‘Made in Italy’. If seeing those words proudly stamped onto an insole doesn’t fill you with confidence in a shoe, we’re not sure what will. Synonymous with luxury and high-end craftsmanship, Italy is a country known around the world for its fine leather footwear. But what else would you expect from a country shaped like a giant boot?
Just like England’s Northamptonshire, Italy has its own shoemaking region, Le Marche, which has served as a springboard for numerous heritage shoe and boot brands. The region also attracts a steady stream of upscale international designer labels looking for the finest footwear factories in the world. Why? Because Italy’s shoemaking traditions date back hundreds and hundreds of years, passed down through the generations, and have been refined to near perfection in the process.
A proper pair of Italian-made shoes is an enticing buy-it-for-life prospect. With leather and stitching this good, you can keep re-soling them and wearing them until the day you die. So while shoes made in Italy are inarguably more expensive than those made in most other places, the price tags make more sense over time.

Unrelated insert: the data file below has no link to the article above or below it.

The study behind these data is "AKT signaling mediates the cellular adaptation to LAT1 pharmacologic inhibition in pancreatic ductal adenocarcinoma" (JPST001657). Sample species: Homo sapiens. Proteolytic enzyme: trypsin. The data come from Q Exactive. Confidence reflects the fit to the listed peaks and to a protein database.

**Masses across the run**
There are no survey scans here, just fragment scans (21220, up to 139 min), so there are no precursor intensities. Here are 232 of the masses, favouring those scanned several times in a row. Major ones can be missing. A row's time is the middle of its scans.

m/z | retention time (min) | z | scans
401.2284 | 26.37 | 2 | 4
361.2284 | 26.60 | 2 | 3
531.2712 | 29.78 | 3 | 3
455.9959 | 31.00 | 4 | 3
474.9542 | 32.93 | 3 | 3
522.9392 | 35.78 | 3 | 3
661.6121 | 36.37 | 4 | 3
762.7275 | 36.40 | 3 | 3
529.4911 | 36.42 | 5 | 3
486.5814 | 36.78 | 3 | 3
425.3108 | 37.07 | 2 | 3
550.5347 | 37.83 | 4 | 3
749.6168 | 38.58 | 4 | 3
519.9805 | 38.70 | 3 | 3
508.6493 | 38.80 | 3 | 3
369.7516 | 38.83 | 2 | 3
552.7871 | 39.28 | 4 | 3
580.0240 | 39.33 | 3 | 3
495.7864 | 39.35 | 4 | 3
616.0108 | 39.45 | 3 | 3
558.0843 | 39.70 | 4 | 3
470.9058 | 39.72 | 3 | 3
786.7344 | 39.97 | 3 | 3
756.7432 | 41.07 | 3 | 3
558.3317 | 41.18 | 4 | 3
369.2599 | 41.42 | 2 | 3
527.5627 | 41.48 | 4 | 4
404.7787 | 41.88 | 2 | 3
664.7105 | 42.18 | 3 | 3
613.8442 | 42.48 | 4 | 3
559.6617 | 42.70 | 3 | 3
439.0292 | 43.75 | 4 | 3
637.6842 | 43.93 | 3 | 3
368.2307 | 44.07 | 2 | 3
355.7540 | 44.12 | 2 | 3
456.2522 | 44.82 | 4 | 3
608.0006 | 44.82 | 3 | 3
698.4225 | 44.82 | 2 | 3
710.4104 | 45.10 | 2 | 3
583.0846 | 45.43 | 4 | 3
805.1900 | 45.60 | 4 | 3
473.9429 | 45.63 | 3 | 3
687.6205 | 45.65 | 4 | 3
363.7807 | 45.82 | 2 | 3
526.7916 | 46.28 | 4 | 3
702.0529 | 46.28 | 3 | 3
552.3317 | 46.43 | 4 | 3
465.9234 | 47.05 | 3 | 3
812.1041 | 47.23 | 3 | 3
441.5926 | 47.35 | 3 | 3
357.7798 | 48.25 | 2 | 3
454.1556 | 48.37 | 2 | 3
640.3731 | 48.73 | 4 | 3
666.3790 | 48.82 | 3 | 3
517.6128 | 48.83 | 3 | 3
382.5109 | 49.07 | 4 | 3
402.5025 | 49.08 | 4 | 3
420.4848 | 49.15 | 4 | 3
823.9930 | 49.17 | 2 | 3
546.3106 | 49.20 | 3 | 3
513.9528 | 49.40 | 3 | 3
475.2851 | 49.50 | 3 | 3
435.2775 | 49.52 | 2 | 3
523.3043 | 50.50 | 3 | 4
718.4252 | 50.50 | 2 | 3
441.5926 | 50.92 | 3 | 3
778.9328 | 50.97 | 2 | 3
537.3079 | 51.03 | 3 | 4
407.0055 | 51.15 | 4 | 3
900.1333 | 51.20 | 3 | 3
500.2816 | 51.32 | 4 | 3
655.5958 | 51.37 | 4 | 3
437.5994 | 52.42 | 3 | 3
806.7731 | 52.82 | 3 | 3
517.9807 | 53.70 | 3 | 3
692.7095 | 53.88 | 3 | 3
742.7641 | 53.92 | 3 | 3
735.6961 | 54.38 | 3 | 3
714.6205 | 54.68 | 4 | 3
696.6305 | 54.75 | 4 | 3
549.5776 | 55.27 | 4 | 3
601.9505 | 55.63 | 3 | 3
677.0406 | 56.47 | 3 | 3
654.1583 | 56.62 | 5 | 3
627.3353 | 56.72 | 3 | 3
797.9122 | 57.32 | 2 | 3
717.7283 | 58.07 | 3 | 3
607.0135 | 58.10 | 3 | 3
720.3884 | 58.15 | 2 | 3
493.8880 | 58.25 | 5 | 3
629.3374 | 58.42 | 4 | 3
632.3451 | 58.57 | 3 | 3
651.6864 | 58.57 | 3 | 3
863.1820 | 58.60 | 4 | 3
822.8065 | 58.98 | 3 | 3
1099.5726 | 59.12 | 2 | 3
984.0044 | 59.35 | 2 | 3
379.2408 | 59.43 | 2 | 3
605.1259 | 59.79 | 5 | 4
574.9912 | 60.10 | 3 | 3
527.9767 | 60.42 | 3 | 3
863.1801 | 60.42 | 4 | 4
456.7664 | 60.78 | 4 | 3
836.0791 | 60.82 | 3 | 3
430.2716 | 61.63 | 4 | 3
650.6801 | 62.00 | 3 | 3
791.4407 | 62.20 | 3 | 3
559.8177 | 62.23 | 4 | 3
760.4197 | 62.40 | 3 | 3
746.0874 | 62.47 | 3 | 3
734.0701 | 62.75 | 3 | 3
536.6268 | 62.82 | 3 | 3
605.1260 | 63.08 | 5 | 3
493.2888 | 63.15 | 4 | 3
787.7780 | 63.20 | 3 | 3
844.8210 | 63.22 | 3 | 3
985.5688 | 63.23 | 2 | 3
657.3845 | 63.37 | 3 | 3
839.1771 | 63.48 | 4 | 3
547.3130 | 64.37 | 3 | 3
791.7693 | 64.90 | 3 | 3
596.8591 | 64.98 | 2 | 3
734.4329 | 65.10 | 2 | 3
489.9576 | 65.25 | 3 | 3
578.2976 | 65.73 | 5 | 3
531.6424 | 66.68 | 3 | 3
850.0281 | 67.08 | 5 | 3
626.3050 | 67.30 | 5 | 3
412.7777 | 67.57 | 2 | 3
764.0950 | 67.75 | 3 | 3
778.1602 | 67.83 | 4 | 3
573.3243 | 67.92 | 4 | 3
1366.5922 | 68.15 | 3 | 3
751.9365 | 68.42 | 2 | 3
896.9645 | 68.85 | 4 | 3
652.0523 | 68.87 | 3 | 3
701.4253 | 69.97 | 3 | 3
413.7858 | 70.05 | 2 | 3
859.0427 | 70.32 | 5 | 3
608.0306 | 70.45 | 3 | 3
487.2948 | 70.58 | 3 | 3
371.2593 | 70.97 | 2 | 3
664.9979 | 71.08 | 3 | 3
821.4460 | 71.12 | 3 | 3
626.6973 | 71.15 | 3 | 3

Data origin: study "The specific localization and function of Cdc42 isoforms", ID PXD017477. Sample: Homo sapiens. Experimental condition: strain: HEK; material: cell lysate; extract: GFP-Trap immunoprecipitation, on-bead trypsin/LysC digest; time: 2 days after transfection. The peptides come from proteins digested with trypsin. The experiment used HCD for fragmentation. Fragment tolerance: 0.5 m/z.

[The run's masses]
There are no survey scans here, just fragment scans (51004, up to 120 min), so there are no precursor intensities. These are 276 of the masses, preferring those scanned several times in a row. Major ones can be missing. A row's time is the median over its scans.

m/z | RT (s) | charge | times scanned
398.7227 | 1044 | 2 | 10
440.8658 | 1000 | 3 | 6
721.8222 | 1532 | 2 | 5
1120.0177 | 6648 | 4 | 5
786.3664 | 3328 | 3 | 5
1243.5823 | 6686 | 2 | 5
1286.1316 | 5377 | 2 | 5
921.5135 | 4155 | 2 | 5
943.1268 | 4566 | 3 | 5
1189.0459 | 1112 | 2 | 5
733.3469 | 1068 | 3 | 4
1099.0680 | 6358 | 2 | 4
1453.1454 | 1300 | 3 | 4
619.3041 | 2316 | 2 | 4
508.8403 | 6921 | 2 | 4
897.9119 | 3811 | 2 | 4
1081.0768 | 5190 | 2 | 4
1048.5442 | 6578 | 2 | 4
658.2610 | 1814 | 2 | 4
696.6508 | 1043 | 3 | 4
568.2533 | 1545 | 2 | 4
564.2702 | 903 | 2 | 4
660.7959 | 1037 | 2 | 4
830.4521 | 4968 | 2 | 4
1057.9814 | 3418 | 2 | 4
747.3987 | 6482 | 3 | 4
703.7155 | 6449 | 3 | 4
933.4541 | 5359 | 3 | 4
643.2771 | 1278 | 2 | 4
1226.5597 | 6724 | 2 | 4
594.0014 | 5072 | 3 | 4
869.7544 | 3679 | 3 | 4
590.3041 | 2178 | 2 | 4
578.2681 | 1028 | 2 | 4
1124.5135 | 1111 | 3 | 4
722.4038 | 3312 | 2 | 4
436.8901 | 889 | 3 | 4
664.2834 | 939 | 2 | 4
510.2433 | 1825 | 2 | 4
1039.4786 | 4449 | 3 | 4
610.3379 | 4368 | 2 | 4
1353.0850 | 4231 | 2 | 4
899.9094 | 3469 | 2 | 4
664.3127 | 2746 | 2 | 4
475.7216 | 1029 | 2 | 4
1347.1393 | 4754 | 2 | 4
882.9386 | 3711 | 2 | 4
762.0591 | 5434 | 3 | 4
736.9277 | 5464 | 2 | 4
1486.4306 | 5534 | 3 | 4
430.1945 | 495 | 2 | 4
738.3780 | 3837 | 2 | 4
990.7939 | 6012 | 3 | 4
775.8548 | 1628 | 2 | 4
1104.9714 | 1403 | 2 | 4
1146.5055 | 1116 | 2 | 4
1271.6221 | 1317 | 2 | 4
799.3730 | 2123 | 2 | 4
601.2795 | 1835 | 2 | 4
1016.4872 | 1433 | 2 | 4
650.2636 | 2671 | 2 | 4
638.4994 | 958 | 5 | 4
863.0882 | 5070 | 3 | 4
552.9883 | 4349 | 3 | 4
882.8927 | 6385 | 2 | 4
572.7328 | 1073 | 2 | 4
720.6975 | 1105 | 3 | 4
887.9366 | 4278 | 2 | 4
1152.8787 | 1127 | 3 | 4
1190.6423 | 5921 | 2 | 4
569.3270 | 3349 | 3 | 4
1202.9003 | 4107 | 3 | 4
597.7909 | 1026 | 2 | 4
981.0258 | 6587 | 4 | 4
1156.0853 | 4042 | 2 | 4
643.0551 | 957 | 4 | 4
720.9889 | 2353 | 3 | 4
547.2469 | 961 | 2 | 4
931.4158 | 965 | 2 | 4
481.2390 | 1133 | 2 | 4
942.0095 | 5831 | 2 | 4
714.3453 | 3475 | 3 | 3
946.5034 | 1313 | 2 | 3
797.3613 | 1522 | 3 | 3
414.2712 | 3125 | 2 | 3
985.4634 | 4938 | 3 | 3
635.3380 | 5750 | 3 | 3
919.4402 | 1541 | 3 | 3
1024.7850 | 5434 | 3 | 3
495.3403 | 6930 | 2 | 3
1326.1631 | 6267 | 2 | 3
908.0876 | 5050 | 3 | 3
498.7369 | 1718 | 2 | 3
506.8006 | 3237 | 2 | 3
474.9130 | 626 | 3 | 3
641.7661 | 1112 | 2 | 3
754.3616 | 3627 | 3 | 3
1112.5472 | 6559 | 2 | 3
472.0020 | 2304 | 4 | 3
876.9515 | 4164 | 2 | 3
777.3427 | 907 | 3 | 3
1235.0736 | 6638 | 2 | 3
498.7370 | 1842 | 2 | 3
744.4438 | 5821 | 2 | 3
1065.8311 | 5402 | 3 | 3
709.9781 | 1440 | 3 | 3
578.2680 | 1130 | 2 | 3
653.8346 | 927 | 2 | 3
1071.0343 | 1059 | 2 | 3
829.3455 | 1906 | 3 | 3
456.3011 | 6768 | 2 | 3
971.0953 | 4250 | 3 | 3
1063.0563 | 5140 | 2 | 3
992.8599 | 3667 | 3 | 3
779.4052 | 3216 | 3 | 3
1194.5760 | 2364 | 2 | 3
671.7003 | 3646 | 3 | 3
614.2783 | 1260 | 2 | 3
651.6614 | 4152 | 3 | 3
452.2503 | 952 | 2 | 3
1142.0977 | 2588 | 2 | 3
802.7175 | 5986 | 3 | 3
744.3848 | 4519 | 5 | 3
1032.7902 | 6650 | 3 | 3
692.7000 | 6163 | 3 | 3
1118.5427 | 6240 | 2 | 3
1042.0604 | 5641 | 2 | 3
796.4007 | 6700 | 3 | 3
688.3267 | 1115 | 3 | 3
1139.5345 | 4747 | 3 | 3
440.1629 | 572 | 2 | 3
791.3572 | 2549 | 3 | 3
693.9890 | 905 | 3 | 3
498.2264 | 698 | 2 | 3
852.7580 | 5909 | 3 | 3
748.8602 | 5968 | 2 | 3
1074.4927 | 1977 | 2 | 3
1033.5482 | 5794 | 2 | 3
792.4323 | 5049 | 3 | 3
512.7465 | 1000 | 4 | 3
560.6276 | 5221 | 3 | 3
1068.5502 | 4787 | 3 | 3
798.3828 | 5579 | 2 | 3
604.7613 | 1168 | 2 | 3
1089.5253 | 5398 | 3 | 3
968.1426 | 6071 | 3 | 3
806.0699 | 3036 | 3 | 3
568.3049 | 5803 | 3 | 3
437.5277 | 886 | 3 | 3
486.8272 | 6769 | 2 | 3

Thinking of diving feet first into the world of Italian shoes? Here are some of the key brands you’ll need to know as you begin your journey.
Founded in the 1990s, Diemme makes stylish casual footwear that draws inspiration from mountaineering, alpine sports and workwear. High-end, urban-friendly hiking boots are the label’s main export, with the Roccia Vet serving as the flagship model. Alongside fashionable hikers, Diemme also makes sneakers, such as the iconic Marostica, and winterised Chelsea boots like the Ramon and the Balbi.
Granted, there are better boots out there when it comes to actually heading into the mountains for real, but if you’re searching for good-looking, well-built stompers that offer a solid mix of aesthetics and functionality, these are some of the best.
Direct-to-consumer brand Velasca is all about making the best possible footwear with the lowest possible price tag. All of the company’s shoes are handcrafted by highly skilled artisans in Italy’s shoemaking capital, Marche, and feature all the quality and attention to detail you’d expect from footwear from this region.